Despite feeling defeated, un-fit, and sore for a couple of days following each NTC workout, I plan to continue challenging myself. I love running and I’m pretty happy with my recent improvements. However, I know that if I spent all my exercise time just running it won’t be enough to improve my overall fitness and help me get back to my goal weight.

*I’d exclude flexibility. I think I’m okay on that one, but haven’t done any sort of test.

Cambios, Corriendo

Running off the pounds

I began running three years ago. I’d been actively following the Weight Watchers plan and steadily losing weight. The program encourages “moving more,” but it’s up to you to decide what that movement looks like and what “more” means. Technically, you could do no exercise and just focus on staying within the allotted points and you’d likely lose the prescribed 0.5-2 pounds a week.

At the time, adding in some cardio 3-4 times a week made sense since everything I’d ever read and heard about weight loss included changes to diet and exercise habits. I didn’t realize then that it would develop into something more than just a habit.

In late February, I joined the gym thanks to a sweet promotional deal. I signed on to my sister’s gym plan for $15 a month. Lori and Adrian gave me some tips on working out and soon I was a late night regular at the local 24 Hour Fitness. I mainly stuck to the treadmill and elliptical, but also added in some light strength training moves Adrian taught me.

I saw results immediately. I improved in my endurance and speed within a few weeks. On the weeks I exceeded my allotted points but still got in 3-4 workouts, I still lost or remained even at my weigh-in. Working out made me feel good, but it was primarily a weight loss tool just like tracking, journaling and watching portion sizes by measuring out my food.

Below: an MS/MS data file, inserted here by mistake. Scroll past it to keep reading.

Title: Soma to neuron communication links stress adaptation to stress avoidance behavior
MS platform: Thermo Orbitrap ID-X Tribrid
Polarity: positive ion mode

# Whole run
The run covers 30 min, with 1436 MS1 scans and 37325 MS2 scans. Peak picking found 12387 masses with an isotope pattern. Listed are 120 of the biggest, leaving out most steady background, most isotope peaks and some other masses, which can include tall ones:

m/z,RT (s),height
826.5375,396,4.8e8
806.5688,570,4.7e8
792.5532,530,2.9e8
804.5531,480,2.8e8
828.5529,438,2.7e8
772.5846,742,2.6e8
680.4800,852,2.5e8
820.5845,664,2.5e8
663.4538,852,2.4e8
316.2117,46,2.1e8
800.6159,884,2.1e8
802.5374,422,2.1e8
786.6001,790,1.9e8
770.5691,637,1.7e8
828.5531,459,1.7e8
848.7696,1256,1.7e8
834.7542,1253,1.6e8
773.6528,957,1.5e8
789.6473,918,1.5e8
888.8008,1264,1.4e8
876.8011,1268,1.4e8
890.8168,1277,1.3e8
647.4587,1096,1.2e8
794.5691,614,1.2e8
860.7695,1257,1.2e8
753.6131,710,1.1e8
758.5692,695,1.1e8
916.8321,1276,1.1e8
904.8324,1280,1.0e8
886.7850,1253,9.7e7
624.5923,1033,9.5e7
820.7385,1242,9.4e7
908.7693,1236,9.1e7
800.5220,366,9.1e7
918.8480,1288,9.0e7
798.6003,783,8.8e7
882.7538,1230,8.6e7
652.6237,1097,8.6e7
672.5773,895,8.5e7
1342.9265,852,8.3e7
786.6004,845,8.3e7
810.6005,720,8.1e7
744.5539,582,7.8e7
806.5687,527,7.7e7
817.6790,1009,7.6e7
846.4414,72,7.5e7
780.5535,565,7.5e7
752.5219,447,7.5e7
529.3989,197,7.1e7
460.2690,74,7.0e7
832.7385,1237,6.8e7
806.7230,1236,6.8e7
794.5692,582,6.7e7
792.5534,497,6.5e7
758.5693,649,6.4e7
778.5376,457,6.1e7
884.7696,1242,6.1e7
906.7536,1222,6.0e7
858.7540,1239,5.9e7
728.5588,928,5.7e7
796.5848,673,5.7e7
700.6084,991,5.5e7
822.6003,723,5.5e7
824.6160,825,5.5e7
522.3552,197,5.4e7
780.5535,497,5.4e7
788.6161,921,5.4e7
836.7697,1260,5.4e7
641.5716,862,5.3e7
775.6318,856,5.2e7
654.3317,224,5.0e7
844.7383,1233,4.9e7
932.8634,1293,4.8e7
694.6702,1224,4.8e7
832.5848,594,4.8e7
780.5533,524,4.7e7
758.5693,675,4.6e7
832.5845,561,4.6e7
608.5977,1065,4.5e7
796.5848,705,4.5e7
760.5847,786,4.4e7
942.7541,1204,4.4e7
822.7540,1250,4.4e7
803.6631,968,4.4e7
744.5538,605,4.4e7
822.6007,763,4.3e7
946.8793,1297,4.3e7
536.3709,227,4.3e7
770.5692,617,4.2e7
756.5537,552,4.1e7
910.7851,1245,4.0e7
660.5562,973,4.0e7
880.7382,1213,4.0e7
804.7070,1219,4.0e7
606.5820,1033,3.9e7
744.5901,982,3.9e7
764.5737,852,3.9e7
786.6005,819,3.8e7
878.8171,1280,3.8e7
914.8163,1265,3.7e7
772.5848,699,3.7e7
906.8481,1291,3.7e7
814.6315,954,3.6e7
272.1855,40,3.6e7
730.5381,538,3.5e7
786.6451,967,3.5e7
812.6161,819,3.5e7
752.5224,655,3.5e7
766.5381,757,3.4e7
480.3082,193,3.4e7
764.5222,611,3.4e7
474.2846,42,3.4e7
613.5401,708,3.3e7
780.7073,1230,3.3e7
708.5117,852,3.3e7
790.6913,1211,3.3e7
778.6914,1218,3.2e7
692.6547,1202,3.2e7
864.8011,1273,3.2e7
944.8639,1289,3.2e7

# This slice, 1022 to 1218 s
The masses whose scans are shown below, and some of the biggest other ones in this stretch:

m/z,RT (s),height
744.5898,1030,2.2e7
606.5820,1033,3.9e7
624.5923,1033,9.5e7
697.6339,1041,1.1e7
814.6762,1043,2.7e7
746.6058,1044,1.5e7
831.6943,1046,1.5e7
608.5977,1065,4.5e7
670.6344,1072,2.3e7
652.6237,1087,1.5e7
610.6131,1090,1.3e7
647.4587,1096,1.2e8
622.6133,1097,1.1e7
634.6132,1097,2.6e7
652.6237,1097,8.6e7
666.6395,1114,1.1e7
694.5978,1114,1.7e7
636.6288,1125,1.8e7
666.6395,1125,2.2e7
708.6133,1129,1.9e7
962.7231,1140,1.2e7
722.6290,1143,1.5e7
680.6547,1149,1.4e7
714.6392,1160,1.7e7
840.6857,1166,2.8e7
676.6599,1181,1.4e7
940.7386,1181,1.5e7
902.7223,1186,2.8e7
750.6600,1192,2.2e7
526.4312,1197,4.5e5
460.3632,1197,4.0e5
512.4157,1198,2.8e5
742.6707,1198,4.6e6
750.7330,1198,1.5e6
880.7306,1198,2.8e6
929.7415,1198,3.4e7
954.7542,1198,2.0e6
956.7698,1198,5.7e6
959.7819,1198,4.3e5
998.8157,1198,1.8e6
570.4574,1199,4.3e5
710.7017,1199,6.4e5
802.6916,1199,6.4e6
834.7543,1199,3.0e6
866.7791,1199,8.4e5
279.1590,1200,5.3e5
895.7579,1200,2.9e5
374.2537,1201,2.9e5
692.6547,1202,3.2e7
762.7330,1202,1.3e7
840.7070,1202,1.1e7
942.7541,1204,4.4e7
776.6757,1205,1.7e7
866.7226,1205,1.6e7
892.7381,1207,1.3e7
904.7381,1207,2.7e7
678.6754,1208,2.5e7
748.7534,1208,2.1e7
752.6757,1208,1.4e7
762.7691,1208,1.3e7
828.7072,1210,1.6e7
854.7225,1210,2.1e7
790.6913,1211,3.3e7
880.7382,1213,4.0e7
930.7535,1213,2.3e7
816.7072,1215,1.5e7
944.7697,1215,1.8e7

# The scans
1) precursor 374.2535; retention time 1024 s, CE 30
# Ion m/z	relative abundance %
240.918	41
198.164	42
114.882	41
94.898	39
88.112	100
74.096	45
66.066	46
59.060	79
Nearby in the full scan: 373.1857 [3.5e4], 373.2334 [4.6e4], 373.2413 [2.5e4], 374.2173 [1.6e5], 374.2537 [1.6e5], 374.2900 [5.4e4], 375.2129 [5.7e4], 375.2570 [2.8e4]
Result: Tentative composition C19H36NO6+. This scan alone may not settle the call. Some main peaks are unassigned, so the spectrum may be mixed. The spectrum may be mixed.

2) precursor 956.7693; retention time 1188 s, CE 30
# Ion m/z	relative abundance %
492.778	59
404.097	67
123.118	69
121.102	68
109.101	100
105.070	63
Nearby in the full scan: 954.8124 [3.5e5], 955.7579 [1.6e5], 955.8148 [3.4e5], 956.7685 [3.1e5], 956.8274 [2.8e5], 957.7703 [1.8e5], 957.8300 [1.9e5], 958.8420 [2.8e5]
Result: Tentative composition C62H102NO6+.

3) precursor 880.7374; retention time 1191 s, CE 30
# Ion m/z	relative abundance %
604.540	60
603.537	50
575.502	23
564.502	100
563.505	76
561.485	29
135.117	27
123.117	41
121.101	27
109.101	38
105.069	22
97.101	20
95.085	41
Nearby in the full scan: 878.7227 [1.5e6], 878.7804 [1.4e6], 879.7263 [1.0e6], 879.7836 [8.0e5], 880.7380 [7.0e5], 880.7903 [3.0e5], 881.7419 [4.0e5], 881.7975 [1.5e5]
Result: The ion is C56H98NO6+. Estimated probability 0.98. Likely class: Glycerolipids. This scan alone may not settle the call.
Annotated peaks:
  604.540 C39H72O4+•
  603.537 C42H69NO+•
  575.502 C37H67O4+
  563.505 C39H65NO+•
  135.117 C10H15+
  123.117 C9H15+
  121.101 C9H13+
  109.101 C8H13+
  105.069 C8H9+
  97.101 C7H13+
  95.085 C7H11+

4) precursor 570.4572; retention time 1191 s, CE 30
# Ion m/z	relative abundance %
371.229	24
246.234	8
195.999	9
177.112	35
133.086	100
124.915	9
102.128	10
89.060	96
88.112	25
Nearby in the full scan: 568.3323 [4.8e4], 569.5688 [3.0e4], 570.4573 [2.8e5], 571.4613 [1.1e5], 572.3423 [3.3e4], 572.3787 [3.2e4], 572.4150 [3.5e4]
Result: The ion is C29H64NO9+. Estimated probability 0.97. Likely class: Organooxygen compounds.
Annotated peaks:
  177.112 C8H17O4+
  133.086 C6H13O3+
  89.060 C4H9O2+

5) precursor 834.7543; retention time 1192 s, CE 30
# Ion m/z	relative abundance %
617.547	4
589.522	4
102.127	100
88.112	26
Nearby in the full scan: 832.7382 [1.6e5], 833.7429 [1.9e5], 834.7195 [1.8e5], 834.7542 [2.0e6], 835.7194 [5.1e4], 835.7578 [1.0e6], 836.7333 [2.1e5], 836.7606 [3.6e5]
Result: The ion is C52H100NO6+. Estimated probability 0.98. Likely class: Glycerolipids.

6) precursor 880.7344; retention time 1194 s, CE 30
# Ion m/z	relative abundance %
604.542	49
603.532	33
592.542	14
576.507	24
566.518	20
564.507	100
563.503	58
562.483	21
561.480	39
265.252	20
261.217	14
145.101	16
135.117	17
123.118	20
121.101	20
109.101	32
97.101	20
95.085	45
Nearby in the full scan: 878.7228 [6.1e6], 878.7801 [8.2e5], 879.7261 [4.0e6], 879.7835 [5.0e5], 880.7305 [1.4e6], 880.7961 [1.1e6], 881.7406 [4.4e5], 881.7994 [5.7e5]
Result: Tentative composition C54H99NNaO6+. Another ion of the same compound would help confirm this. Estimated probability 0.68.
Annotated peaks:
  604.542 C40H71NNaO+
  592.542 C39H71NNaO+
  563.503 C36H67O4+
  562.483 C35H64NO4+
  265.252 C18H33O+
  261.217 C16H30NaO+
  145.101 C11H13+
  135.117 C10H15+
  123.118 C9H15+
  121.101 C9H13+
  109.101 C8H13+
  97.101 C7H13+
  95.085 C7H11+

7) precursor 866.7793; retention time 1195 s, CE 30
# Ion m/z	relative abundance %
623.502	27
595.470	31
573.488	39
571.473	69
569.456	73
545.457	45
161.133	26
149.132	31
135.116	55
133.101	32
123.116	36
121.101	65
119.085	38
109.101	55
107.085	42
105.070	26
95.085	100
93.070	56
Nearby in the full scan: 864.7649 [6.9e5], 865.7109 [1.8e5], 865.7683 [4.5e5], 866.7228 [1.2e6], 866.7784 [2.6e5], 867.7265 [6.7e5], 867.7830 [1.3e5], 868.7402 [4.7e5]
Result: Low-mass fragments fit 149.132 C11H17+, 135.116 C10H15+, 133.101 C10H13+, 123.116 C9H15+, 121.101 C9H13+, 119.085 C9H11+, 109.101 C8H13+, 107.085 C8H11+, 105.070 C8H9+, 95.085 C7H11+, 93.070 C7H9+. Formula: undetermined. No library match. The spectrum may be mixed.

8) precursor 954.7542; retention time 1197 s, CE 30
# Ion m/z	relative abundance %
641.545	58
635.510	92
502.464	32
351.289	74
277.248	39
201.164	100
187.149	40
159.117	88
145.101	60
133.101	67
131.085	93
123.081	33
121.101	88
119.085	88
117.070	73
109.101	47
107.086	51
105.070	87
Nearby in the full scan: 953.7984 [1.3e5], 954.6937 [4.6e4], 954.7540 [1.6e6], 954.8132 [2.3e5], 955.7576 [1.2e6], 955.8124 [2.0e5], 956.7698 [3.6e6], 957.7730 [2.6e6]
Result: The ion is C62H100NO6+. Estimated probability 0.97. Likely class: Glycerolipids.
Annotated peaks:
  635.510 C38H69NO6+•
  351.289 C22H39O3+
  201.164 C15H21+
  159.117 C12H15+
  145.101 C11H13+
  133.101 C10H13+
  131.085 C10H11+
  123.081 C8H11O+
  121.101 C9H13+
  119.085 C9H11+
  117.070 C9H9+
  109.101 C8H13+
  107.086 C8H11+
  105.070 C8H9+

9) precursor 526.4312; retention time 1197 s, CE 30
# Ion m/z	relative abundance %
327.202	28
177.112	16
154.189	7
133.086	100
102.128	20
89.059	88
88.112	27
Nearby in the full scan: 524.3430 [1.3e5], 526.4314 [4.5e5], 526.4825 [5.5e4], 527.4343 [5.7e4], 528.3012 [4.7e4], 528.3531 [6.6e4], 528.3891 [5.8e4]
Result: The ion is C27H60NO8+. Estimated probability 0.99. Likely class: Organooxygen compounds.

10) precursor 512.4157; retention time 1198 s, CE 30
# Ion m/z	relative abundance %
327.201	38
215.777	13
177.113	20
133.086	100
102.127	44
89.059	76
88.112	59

Although running and weight loss were inextricably linked, I didn’t see it as a chore or a necessary evil. I stuck with running rather than other cardio activities because it was what I enjoyed most. I was also inspired by my sister’s marathon training and seeing her cross the finish line at the San Diego Rock’n’Roll Marathon.

My time sucked, I wasn't prepared for all the hills

Soon, I got fitted for running shoes at Run With Us in Pasadena and signed up for a 5K in the summer. That trail 5K kicked my ass, I wasn’t prepared for the hills and had to walk a little, but still enjoyed the experience and atmosphere.

Eventually, I’d lose 60 pounds by following the WW plan and running regularly. (More on that here.)


Last week I read a post by RoseRunner, a talented and fast runner who bristles at the assumption that she runs to lose weight or stay thin. Unlike a lot of her readers, I couldn’t relate. One, I don’t get those comments. Two, if people made that assumption about me, it’d be true. I wouldn’t be a runner now if I hadn’t decided I wanted to lose all the extra weight I’d been carrying around since I was a kid.

Dad went to cheer us on, everyone else slept in (don't blame 'em)

In my experience running to lose/maintain weight was not mutually exclusive with actually enjoying the sport. Soon after my first outdoor run (May ’09), I grew to love running and came to see myself as a runner. It took another year before I was ready to push myself to run longer distances and sign up for the Long Beach half marathon. That first experience was great and made me want to challenge myself more.

I no longer run to lose weight, but running is part of my lazy maintenance efforts. I don’t track calories/points for food or exercise. I’ve tried both and ditched it after a week or two. If I feel like my jeans are too tight, I concentrate on eating — more vegetables, watching portion sizes, eating out less — rather than exercise. I occasionally attend WW meetings to weigh-in, but don’t weigh myself weekly. I haven’t been at my goal weight since summer 2010, the same summer I increased my running and started training for my first half marathon. Yup, I’ve gained some pounds back as I’ve run more and become faster… go figure.


Three years and many changes later

Yesterday my brother posted this on Facebook:

Three. Funny that he picked that number. Today marks three years that I made a big change and stuck with it.

On January 13, 2009, I walked in to Weight Watchers in Culver City and signed up. When I stepped on the scale for the initial weigh-in, I was surprised by the number. I knew my driver’s license weight was wrong — whose isn’t? — but didn’t realize I was so off. Since I hadn’t weighed myself in a long time, I didn’t know that I was almost 30 pounds over my driver’s license weight.